This paper deals with aseismic design for a gas pipeline, and describes the bending capacity for high frequency weld (HFW) line pipe.

Full-scale bend testing was initiated using bending arms and progressed into the larger strain region using axial compressive load. Small-scale testing was also performed to measure the fracture strain limit of the material. Both tests were simulated using finite element analysis (FEA) models validated by strain measurements from digital image correlation (DIC) taken during testing. As a results the test pipe met the fracture strain limit defined by the Japan Gas Association (JGA), and the FEA results clarified the crack initiation process and its mechanism.


Experimental and analytical studies have been undertaken to evaluate the strain capacity in buried line pipes by gas, testing, and pipe manufacturing companies. Most guidelines in these studies concern strain-based design in which the pipelines are continuously used in discontinuous permafrost and landslide areas for time periods spanning many years (Zimmerman, 2004; Torselletti, 2005). However, with aseismic design there is an added requirement for no leakage under excessively high deformations in a single event.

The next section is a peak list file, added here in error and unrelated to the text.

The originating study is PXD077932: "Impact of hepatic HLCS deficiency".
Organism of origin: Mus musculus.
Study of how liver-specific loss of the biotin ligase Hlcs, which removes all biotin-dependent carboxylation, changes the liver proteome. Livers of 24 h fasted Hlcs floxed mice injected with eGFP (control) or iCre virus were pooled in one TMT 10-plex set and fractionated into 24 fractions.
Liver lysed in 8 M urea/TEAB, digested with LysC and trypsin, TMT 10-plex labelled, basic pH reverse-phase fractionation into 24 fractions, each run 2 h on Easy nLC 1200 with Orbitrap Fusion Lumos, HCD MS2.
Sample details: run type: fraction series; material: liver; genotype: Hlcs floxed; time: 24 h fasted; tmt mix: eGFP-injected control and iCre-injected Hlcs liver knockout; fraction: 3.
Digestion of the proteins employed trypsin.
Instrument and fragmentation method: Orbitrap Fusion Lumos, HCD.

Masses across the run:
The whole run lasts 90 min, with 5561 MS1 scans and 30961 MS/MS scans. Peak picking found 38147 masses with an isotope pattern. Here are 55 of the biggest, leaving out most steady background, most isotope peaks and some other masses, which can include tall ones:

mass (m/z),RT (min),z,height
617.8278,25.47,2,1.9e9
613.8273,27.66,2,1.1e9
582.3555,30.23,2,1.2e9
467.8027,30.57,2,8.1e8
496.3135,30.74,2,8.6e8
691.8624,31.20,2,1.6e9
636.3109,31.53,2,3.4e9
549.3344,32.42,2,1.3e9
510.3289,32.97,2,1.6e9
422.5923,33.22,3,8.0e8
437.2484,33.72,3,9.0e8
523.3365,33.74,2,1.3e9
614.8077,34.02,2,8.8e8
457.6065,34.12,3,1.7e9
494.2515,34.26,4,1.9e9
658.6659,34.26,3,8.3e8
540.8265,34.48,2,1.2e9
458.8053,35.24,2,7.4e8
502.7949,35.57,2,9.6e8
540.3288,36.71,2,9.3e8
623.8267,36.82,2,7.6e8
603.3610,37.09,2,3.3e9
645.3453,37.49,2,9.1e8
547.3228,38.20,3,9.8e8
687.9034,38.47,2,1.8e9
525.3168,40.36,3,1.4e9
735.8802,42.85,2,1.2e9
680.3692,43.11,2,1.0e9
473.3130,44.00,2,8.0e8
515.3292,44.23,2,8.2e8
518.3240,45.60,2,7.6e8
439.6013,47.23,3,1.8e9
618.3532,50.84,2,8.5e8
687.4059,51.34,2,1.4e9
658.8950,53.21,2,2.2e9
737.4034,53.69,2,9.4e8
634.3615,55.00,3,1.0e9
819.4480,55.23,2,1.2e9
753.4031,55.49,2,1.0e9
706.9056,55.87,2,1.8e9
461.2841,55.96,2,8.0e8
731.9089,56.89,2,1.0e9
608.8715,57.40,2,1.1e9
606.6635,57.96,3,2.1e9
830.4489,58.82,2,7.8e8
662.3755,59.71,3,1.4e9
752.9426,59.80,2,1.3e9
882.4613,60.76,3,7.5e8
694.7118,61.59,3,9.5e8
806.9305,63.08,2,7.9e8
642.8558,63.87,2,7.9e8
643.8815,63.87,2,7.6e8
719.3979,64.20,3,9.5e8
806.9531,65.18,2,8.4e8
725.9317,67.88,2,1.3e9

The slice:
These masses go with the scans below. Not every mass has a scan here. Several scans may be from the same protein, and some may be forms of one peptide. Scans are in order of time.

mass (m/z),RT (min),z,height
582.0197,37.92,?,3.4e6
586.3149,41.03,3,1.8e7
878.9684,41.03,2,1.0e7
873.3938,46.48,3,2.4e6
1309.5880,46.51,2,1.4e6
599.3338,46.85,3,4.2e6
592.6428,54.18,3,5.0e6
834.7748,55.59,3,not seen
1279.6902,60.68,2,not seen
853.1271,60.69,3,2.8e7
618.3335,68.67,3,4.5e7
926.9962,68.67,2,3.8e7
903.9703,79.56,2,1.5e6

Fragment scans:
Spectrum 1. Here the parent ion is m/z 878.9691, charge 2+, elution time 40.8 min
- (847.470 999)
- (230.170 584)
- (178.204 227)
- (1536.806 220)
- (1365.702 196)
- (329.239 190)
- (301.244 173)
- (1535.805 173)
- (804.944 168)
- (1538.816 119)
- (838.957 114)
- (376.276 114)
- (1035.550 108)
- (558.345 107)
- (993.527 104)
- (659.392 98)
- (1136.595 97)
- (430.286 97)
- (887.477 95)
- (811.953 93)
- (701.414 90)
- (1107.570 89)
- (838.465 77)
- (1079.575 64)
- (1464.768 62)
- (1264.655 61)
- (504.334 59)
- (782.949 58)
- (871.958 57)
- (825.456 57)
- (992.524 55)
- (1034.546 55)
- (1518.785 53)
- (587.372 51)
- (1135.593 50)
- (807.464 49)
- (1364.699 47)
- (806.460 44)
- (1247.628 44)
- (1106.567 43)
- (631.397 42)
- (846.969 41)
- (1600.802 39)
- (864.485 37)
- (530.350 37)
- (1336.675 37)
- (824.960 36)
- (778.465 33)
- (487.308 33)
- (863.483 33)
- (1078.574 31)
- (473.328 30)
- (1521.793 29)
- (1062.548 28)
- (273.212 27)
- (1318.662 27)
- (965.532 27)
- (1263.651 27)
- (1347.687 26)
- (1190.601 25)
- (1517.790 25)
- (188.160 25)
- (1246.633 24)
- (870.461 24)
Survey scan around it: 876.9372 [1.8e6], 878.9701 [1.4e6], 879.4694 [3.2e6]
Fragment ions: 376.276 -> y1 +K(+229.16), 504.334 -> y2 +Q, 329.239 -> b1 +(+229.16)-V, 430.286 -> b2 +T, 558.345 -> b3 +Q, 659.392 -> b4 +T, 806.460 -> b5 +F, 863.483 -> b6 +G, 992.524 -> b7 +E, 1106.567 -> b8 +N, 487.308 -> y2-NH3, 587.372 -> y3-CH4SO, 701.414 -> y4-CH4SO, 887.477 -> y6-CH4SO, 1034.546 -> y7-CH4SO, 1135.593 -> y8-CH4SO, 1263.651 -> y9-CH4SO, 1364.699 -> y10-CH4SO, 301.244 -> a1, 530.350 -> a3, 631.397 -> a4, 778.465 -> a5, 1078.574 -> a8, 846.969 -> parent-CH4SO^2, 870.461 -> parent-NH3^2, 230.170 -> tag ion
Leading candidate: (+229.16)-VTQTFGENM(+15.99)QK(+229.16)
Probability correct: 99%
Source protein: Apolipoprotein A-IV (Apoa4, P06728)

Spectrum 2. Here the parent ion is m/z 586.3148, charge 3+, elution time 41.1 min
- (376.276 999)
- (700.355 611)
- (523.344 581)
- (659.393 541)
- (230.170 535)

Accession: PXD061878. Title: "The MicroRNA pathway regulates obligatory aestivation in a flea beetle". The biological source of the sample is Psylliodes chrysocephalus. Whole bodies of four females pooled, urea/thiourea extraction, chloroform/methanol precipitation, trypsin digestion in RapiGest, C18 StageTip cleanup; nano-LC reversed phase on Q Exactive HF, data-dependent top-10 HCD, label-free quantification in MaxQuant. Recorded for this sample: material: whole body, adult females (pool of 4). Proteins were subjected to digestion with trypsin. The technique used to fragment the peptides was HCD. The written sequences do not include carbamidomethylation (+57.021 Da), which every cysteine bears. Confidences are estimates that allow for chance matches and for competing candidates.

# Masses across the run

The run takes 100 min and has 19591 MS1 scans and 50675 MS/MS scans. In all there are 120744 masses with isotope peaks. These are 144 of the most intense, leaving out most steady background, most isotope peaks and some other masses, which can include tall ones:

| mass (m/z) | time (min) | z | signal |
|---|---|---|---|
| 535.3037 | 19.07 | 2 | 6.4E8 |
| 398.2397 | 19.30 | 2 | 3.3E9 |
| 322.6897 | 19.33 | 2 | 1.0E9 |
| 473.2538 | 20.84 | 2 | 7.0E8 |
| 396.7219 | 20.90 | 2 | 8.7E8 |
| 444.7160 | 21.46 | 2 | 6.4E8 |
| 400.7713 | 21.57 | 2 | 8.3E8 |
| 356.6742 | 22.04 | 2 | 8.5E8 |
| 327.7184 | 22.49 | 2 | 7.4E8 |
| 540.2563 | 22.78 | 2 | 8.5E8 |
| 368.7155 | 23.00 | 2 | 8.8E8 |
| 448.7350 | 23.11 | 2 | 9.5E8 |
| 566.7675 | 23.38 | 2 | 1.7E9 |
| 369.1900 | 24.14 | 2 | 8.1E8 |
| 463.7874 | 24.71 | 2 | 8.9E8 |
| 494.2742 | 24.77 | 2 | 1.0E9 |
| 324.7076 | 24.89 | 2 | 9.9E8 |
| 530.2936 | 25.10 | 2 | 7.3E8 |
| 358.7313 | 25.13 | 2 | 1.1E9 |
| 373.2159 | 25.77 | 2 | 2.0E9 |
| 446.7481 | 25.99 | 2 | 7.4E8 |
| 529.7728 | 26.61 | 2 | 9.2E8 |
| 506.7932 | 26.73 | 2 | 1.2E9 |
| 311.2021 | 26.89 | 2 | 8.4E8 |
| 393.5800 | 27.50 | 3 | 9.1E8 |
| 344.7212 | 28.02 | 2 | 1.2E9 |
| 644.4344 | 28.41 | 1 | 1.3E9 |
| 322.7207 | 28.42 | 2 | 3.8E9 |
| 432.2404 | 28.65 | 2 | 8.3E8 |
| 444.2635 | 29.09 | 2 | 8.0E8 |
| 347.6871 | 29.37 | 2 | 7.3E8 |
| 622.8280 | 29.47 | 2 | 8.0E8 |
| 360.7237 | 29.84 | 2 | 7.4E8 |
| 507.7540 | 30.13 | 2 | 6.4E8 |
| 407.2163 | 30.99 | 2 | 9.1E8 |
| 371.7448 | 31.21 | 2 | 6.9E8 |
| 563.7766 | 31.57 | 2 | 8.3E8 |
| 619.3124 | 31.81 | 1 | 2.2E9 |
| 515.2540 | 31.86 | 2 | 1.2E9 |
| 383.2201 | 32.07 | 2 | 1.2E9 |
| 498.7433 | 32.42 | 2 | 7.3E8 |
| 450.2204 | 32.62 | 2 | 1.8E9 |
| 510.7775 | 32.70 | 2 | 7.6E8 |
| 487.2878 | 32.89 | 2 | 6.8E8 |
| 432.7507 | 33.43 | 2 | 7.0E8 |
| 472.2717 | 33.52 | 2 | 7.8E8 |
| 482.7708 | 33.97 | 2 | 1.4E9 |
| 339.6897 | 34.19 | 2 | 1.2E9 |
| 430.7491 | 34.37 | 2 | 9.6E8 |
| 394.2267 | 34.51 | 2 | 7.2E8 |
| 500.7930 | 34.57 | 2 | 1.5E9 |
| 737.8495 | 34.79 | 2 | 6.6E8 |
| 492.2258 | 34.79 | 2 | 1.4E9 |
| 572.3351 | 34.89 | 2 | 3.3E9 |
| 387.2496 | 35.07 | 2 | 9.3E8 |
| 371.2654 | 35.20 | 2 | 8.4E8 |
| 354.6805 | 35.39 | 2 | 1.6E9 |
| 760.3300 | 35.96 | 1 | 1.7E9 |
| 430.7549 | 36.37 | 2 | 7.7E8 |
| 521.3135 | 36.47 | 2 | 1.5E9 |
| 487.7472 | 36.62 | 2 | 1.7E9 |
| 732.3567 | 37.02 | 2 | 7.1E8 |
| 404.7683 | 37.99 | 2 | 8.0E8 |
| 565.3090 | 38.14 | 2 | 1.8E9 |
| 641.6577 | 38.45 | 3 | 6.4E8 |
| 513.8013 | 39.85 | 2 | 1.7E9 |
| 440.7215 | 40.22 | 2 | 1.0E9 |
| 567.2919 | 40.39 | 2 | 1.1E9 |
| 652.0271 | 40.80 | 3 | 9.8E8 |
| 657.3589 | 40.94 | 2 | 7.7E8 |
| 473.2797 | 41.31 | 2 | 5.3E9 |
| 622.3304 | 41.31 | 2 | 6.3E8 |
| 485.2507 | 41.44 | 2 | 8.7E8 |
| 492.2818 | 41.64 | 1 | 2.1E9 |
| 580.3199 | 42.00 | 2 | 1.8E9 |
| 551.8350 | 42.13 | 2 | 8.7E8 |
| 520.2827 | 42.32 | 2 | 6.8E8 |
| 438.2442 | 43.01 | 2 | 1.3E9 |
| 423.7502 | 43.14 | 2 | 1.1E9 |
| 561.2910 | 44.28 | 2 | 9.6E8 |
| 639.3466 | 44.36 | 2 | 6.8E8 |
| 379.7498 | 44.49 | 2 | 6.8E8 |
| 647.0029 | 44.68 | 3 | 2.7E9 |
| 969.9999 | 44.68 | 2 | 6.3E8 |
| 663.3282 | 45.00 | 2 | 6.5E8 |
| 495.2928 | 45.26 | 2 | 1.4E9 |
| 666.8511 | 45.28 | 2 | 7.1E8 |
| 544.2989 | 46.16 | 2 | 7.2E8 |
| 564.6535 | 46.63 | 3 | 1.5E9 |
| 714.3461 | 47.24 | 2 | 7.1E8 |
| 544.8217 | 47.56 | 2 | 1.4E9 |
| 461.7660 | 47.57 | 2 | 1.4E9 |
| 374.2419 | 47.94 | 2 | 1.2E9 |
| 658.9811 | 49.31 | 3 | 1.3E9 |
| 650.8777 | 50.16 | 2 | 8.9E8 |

After the Great Hanshin-Awaji Earthquake of 1995, the Japan Gas Association (JGA) issued guidelines for the aseismic design for liquefaction in 2001, which establishes the strain limit of buried line pipes (JGA, 2001). Cooperating with the industry and academia, experimental and analytical procedures were established to evaluate the strain capacity in a gas pipeline.

Japanese gas companies plan to use high frequency weld (HFW) pipe for the trunk line; thus, HFW pipe needs to pass evaluation testing. C-FER Technologies (1999) Inc. ("C-FER") and Nippon Steel Technology successfully implemented this pipe using a relatively new technique for strain measurement that readily facilitates comparisons with numerical simulation.

Based on the JGA standard, a full-scale bending test of NPS 24 X65 was performed in the C-FER's laboratory in Edmonton, Alberta. Nippon Steel Technology conducted the coupon tests and numerical simulations. A 4750-mm long pipe was used for full-scale evaluation of strain capacity. The JGA requires that no leakage occurs up to the bending angle of 41.5˚ for a sample length of 6.4 diameters under a design factor of 0.4.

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